Saturday, March 18, 2023
HomeCampus VoiceBilkis Bano case shows India does not value women as equal citizens

Bilkis Bano case shows India does not value women as equal citizens

Campus Voice is an initiative by ThePrint where young Indians get an opportunity to express their opinions on a prevalent issue.

Text Size:

The numbers of brutal rapes in India are increasing everyday and were recorded to be at an all-time high of 32033 cases throughout the country with an average of 88 cases per day, as stated by the National Crime Record Bureau in their 2019 report. Today, rape is the fourth most common crime against women in India. Bilkis Bano, the woman hitting the national headlines these days was brutally raped when she was 21 years old and 5 months pregnant following the communal violence that followed after the unfortunate incident of Godhra train burning in 2002.

Bano along with her mother and three other women was gang raped, her daughter was mercilessly thrashed to the ground in front of her eyes, crying for help. 8 members of their group were found dead and 6 others were reported missing. Police and the legal system are entrusted with the significant role of protecting and guarding the rights of citizens in a democratic country and upholding the spirit of justice and public order. Imagine the
gruesome reality of these guardians turning into demons. Bilkis Bano’s FIR regarding the matter in the Limkheda Police station is believed to have been ‘suppressed of the material facts and a distorted and truncated version’ of her complaint. The case was then taken up by National Human Rights Commission and the Supreme Court directed a CBI investigation into the matter who found out that the evidence had been heavily tampered with, in favour of the 11 accused men.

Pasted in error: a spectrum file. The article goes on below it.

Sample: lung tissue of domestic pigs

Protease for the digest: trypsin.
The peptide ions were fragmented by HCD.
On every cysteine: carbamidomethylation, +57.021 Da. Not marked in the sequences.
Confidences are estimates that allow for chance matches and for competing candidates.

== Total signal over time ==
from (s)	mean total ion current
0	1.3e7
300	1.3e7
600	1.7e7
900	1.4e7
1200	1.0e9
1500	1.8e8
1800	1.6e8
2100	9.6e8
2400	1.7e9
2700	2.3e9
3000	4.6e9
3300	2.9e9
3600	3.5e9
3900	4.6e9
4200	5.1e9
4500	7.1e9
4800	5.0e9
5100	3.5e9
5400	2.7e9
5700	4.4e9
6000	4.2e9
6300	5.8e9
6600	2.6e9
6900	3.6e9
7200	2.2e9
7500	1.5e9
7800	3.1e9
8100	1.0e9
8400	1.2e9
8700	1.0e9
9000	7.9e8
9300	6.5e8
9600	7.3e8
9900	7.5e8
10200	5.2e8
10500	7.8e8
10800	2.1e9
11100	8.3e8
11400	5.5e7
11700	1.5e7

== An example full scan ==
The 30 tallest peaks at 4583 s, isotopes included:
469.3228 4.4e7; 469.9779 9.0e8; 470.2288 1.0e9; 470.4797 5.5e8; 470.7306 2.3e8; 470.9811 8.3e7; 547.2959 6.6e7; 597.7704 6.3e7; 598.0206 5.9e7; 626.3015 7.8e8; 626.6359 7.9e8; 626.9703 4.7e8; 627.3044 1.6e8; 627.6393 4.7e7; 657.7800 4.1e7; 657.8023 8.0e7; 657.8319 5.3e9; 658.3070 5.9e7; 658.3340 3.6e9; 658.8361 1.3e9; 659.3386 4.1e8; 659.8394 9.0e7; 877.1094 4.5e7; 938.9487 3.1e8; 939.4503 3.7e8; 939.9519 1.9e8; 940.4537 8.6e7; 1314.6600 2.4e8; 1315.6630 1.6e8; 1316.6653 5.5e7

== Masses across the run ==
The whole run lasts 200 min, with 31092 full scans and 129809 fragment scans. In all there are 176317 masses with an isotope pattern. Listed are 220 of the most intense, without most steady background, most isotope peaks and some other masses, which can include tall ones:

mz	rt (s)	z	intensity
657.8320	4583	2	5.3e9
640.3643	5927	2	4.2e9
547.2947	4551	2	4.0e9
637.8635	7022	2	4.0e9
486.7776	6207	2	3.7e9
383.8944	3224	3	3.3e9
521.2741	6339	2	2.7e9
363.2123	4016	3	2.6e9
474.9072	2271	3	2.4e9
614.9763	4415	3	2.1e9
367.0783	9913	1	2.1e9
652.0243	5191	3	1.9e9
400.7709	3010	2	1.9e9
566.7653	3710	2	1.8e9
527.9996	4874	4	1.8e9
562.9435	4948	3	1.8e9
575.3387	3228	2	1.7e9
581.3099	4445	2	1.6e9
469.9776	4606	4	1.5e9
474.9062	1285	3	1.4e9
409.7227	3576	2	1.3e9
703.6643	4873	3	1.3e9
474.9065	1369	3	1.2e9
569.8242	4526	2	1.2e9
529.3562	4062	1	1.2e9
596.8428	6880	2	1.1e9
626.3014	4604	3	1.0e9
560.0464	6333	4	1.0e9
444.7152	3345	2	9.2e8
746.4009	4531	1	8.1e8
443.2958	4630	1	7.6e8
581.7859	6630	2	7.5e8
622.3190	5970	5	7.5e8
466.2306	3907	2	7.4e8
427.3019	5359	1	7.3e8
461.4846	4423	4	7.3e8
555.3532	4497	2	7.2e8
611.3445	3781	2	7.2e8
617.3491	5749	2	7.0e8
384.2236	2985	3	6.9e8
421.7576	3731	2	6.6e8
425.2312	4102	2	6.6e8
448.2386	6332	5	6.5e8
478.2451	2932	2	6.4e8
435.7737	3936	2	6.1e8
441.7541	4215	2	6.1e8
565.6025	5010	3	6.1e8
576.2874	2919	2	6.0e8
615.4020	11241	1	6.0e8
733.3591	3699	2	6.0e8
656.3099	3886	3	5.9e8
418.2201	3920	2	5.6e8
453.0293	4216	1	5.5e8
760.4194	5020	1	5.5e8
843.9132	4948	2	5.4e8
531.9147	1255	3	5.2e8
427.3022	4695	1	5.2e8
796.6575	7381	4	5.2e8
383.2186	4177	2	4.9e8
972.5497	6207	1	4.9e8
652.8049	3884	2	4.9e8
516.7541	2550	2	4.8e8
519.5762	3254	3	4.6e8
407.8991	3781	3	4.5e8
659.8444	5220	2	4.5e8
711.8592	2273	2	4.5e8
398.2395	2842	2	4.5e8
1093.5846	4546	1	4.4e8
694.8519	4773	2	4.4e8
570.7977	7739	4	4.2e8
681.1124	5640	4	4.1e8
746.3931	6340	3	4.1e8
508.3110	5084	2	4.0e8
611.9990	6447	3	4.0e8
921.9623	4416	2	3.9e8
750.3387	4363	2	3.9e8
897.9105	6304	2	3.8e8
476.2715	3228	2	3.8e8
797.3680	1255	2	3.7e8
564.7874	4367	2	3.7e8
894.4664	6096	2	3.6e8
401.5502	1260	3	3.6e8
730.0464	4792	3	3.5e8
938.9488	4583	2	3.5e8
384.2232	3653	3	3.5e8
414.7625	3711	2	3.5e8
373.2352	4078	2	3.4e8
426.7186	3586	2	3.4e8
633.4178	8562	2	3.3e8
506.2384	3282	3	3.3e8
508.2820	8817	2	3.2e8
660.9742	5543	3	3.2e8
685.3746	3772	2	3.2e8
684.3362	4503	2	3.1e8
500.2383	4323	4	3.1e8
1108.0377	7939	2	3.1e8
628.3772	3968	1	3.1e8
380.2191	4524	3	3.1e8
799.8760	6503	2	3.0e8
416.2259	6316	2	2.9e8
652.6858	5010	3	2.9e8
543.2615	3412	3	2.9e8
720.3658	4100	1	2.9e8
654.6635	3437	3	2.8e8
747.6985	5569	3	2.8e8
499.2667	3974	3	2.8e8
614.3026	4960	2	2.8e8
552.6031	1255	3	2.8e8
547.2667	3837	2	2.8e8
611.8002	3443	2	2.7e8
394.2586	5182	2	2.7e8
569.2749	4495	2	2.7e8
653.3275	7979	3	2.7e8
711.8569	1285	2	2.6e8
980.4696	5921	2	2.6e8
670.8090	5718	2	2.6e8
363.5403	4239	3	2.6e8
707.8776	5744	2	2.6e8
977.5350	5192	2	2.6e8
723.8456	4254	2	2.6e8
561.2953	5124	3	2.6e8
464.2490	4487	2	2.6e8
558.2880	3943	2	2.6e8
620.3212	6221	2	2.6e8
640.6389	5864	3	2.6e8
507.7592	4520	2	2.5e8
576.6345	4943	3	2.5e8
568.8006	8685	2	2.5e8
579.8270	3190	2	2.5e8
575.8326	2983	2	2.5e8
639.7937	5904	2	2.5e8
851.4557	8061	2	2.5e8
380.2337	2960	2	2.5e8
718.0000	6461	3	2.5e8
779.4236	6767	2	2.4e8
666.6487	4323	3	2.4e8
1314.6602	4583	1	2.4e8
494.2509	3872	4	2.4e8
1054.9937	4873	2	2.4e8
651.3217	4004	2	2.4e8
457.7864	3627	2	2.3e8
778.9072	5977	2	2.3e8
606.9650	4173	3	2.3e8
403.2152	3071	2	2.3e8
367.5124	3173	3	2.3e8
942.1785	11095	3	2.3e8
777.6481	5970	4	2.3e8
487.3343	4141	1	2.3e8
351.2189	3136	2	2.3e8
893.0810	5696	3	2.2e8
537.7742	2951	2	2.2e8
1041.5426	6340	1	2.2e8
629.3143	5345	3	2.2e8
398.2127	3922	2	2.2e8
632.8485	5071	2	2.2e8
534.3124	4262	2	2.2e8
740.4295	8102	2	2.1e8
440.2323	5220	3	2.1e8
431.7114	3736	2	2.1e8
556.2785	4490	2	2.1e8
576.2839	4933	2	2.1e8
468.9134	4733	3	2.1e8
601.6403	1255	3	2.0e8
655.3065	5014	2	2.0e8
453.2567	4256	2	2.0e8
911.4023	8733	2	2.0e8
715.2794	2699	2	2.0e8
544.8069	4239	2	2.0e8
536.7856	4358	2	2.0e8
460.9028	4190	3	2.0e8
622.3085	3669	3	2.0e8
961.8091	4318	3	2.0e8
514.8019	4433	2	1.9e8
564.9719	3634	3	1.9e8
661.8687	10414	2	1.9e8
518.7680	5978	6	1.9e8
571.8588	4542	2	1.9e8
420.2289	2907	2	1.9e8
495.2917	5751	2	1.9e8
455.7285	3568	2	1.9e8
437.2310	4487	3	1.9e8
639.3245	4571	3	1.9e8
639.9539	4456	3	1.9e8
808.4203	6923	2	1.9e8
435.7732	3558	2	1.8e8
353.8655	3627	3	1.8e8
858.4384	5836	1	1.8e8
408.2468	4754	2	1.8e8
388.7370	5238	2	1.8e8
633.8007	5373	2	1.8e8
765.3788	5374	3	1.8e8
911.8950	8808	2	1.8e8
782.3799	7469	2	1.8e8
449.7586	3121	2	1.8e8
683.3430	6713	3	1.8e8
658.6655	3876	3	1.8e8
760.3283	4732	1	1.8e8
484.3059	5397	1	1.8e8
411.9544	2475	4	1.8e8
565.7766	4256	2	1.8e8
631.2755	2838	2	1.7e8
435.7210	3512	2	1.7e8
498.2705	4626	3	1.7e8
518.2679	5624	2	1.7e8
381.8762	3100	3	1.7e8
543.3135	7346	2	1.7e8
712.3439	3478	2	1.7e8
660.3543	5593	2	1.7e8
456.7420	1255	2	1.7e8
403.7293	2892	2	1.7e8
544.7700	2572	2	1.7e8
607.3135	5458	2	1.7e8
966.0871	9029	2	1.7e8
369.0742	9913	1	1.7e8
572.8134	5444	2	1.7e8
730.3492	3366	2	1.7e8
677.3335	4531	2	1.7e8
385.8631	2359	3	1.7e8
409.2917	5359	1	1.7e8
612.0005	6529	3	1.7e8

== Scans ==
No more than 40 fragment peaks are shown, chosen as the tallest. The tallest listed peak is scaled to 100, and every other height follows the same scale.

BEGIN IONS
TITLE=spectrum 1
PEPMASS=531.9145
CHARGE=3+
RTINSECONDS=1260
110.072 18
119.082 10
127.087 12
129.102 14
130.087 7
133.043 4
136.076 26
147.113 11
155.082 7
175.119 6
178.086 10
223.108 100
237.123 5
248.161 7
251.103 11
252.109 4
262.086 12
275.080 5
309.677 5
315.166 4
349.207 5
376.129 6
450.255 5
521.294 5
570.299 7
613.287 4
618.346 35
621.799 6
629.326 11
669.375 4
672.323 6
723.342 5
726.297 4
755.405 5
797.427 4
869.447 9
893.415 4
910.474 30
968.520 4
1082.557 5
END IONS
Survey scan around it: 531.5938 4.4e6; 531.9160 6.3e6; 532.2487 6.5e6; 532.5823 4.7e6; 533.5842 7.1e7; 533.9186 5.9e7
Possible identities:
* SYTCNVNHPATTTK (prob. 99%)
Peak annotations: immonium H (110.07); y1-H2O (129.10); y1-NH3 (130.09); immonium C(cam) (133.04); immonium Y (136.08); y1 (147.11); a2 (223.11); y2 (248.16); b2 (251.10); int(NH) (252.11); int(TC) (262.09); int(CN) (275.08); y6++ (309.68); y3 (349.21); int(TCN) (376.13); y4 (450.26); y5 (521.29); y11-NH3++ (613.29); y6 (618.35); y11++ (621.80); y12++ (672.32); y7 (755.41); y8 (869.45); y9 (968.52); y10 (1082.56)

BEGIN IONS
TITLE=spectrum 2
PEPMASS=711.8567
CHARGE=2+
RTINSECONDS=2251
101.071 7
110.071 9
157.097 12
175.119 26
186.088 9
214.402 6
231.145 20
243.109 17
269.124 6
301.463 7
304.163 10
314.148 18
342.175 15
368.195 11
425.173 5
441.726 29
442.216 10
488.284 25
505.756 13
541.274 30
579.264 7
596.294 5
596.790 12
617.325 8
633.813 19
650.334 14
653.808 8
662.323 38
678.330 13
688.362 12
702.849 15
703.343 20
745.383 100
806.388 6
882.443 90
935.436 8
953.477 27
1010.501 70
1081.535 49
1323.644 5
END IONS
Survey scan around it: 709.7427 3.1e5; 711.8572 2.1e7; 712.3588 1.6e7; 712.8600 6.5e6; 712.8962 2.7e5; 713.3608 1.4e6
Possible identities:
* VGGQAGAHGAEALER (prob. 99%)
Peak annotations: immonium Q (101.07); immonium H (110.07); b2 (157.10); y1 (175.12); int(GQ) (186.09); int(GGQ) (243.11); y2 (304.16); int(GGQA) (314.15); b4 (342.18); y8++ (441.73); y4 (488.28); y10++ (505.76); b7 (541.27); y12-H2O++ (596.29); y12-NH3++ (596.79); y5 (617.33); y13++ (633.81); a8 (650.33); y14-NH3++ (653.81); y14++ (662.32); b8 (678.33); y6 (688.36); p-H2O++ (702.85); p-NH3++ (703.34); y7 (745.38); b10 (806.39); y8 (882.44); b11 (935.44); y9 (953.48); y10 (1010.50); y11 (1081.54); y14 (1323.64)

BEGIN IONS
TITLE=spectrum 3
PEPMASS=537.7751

Finally after years of struggle, in January 2008 the Court convicted the accused to life imprisonment and a compensation of rupees 50 lakhs was awarded to Bilkis. However, on 15 August 2022, when India was  celebrating its 76th Independence day, the 11 accused were released under section 433A of CRPC and were even given a floral welcome by their relatives. In Bano’s words, “The decision has taken from me my peace and shaken my faith in justice. Give me back my right to live without fear and in peace.” What are we heading towards? No religion preaches such violence and intolerance towards humanity. Rape is not just a women’s issue. It’s also about those men who forgot how to behave like human beings. It’s an outrage that cannot be tolerated in a civilised society. It’s not an act
of physical violence only against the victim, but rather an assault on

humanity. It won’t be wrong to say that ‘women is a soldier and her body a battlefield’. Females represent a pool of untapped power and are the most under utilised resources of our economy. Abdu’l- Baha once said, ” The world of humanity is possessed of two wings, the male and the female. So long as these two wings are not equivalent in strength, the bird will not fly.”

The author is a student at Daulat ram College, University of Delhi. Views are personal

Subscribe to our channels on YouTube & Telegram

Support Our Journalism

India needs fair, non-hyphenated and questioning journalism, packed with on-ground reporting. ThePrint – with exceptional reporters, columnists and editors – is doing just that.

Sustaining this needs support from wonderful readers like you.

Whether you live in India or overseas, you can take a paid subscription by clicking here.

Support Our Journalism

Most Popular